She shared her thoughts on music history if there had been no Beatles: “The British Invasion was coming because they were already big in Europe. This is the Promised Land; this is where it all started. So if it wouldn’t have been the Beatles, it would have been someone else. It was the time. It was the time for the Rolling Stones and the time for all those other European groups to come over here.”
Lance Burson said, “I think [without the Beatles] songwriting is less sophisticated. The psychedelic scene had already started in San Francisco with Jefferson Airplane, Quicksilver Messenger Service and Moby Grape. But I think the Beatles made them more focused and refined. I think the Beatles sped up the rock movement to becoming popular and literate and huge. So maybe we have different groups and artists and it takes five to 10 years longer.”
Just consider one singer-songwriter in particular: James Taylor released his first album through Apple Records. No Beatles: no Apple Records.
And beyond the long hair and changes in fashion, the Beatles cracked the cultural wall in so many ways.
Lance Burson said, “John Lennon’s outspokenness politically influenced so many artists. That may have never happened if the Beatles never existed. Bob Dylan made rock and roll literate, and the Stones, Kinks and other British bands made rock dangerous, dirty and fun. But the Beatles gave it all life, credibility and immediate success.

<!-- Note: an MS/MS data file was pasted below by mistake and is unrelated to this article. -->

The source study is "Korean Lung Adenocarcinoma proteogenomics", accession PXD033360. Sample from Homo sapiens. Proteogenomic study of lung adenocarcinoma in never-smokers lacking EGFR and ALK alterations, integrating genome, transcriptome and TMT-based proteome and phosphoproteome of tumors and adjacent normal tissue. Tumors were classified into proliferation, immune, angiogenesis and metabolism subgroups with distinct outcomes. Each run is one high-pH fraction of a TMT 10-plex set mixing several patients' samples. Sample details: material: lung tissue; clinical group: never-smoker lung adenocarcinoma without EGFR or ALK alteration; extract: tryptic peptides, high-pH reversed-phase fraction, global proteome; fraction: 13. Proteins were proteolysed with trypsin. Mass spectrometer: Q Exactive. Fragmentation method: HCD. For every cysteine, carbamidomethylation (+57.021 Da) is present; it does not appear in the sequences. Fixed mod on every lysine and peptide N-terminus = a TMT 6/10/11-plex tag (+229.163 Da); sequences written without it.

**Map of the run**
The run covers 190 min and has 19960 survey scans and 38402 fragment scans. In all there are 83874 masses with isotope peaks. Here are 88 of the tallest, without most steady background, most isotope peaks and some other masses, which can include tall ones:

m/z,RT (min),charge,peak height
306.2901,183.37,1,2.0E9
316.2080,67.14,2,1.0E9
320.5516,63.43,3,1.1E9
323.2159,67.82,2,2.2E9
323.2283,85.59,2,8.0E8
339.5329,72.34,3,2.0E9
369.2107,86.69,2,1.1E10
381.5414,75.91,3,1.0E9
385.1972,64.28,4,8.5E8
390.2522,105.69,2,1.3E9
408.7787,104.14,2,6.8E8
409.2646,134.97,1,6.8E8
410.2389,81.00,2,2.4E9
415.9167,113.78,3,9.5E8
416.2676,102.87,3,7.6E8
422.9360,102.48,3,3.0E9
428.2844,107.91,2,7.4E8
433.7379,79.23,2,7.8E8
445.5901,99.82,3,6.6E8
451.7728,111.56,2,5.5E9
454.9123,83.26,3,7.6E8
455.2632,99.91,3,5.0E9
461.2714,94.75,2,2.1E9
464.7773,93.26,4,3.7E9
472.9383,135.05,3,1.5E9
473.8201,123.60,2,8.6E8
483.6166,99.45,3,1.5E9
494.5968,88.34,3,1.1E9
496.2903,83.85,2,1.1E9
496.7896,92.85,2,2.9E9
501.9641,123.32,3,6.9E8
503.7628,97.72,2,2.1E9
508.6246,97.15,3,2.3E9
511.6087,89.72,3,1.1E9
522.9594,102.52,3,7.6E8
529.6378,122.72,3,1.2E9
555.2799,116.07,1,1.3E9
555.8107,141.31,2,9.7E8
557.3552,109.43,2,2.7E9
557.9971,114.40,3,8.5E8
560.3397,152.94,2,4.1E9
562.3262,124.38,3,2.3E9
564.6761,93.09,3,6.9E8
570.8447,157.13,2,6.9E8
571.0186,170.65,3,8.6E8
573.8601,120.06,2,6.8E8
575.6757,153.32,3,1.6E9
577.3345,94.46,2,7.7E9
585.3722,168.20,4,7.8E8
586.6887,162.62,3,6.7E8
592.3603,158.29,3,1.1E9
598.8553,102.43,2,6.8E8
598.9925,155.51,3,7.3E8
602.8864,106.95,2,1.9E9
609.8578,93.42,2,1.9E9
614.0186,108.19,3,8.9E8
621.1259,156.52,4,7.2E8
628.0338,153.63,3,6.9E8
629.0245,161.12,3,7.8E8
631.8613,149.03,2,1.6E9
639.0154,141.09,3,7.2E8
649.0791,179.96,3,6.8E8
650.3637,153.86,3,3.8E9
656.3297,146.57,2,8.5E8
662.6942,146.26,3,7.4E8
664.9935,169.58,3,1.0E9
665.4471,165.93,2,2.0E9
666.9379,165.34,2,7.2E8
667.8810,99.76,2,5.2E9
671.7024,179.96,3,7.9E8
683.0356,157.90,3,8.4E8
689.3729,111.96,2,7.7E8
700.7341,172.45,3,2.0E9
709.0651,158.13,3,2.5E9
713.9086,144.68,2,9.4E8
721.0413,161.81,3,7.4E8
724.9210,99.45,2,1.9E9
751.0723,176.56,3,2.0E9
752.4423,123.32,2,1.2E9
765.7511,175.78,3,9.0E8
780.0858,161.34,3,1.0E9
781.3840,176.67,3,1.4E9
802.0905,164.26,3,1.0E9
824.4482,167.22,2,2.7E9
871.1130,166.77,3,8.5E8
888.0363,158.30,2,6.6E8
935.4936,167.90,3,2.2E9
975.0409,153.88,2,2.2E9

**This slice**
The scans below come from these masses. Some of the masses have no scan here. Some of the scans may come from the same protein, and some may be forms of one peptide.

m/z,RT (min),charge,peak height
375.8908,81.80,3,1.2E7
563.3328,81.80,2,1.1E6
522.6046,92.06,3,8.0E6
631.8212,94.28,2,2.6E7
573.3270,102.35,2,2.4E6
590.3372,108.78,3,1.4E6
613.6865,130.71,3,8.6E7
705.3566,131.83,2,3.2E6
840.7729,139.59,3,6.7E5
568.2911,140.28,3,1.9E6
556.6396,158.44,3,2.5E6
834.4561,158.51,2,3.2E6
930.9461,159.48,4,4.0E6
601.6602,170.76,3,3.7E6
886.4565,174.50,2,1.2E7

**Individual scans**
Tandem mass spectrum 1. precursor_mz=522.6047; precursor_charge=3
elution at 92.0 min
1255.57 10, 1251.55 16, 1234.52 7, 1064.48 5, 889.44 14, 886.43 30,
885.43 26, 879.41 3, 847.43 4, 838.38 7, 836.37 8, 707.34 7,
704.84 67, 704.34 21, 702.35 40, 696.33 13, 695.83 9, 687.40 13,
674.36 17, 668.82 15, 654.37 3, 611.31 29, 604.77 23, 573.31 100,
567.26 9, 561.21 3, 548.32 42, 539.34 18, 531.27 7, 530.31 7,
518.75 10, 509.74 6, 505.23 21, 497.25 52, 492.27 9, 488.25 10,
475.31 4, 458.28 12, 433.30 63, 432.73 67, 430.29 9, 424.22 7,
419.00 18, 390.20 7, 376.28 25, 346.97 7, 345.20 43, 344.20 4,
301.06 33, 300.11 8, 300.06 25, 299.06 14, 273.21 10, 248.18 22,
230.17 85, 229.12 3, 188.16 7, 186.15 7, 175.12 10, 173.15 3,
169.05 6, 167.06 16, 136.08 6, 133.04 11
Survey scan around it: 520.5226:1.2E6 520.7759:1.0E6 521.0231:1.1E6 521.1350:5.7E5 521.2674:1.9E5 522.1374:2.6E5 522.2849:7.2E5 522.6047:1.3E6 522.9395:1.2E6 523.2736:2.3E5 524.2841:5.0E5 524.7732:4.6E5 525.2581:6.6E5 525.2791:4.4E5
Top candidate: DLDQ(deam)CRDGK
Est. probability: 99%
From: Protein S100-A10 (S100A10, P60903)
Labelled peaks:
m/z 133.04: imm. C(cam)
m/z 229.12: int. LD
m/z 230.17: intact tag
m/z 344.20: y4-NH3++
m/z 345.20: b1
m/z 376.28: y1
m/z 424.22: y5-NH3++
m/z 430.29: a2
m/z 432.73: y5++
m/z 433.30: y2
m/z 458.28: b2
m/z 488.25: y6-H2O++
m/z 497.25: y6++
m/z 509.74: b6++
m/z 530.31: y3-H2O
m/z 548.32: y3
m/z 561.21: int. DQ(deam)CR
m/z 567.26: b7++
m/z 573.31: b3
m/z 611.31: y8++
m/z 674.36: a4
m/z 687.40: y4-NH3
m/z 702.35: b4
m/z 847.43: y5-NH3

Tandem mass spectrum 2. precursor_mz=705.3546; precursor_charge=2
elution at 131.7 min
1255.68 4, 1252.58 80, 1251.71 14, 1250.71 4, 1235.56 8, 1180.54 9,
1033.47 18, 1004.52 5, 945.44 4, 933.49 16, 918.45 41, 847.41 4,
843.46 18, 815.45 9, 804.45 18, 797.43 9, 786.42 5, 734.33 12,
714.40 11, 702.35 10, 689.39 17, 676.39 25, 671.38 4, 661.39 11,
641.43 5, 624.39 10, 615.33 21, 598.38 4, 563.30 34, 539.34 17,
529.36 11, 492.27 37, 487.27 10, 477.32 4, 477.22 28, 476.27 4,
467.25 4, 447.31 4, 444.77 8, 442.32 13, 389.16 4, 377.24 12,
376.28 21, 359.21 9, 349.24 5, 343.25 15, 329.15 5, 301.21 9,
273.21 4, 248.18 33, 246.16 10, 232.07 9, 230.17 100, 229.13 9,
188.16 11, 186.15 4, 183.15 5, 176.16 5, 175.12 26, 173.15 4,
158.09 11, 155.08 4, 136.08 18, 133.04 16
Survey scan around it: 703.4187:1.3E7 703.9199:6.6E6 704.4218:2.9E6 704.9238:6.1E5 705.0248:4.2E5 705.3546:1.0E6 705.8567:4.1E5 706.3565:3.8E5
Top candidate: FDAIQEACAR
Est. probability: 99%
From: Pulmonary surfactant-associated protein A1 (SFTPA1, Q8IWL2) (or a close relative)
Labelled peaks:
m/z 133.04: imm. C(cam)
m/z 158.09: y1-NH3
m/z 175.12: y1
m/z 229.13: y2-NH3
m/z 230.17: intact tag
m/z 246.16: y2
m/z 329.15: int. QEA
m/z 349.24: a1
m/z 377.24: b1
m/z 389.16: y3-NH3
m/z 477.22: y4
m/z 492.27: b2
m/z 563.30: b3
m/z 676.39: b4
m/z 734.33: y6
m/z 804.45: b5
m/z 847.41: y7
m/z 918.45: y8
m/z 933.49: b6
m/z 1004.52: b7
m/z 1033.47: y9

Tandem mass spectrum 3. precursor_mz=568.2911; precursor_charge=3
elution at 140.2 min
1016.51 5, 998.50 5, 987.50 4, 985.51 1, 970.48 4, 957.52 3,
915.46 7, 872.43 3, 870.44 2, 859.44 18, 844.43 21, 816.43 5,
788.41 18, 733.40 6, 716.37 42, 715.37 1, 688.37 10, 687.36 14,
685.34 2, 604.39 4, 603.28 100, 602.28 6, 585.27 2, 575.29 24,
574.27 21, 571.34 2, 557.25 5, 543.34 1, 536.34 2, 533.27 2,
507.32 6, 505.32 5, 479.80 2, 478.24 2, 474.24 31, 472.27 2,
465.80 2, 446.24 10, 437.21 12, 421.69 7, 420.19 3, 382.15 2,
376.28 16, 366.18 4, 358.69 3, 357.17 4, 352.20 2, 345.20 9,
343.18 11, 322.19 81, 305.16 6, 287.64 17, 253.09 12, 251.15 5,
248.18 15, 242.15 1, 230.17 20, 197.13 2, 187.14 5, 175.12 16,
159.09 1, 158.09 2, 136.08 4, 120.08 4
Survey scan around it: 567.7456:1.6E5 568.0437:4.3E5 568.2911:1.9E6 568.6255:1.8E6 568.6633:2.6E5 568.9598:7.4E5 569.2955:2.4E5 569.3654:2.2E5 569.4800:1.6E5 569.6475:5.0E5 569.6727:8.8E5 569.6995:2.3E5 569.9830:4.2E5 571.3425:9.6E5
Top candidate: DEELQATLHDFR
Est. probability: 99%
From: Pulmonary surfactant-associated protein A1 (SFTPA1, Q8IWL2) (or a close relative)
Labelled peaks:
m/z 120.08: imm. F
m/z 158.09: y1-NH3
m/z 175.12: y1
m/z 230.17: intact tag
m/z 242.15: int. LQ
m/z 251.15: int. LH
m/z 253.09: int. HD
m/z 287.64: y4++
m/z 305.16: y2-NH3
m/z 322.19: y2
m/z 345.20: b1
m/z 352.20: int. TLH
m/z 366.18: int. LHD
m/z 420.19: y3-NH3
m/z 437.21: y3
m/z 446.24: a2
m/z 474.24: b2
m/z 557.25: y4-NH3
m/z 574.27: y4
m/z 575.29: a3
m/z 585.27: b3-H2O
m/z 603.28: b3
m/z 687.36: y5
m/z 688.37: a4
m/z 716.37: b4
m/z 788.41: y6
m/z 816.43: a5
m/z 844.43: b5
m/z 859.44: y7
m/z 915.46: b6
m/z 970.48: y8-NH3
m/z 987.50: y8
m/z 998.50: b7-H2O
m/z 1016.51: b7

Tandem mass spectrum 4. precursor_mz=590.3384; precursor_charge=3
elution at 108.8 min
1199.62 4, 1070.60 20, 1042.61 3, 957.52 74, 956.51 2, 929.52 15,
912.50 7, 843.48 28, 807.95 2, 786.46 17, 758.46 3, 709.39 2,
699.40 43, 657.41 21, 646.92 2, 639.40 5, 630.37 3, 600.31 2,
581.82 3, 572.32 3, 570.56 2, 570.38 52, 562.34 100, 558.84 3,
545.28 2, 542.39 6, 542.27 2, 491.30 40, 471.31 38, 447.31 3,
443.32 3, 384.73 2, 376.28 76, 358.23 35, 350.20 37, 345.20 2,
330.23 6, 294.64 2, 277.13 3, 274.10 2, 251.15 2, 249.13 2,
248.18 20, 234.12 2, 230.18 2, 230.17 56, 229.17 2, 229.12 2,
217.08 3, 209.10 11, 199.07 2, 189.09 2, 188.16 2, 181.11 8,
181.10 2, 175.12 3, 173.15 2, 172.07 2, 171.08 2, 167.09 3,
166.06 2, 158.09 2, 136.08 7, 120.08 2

“One side note,” Burson continued, “Charles Manson would’ve never heard ‘Why Don’t We Do It in the Road?’ or ‘Helter Skelter’ or ‘Revolution.’ Does he have his family to murder people? Does Sharon Tate live and change blonde bombshell actresses and make people forget Marilyn Monroe?”
And finally, Jim Berkenstadt puts the Beatles cultural phenomenon into perspective. “If there were no Beatles, then there would not have been probably their greatest message to the world, which was their June 1967 broadcast. It was the first time in the history of the world and technology that all the satellites going around the earth were connected at the same time for a worldwide simultaneous live broadcast. England was asked to come up with something to represent their country. They went to the Beatles and John Lennon wrote ‘All You Need Is Love.’ He wanted to have an impact on the entire world at the same moment and knew how powerful and what an opportunity that was. Just think if that opportunity had been given to Kanye West or Nine Inch Nails or somebody else. The Beatles sang to the world: ‘Here’s our message to you: All you need is love; love is all you need.’ So imagine if there were no Beatles; that message would not have gone out in 1967. I always think of it — that the band that had the most power in the whole world chose that opportunity to make the world a better place.”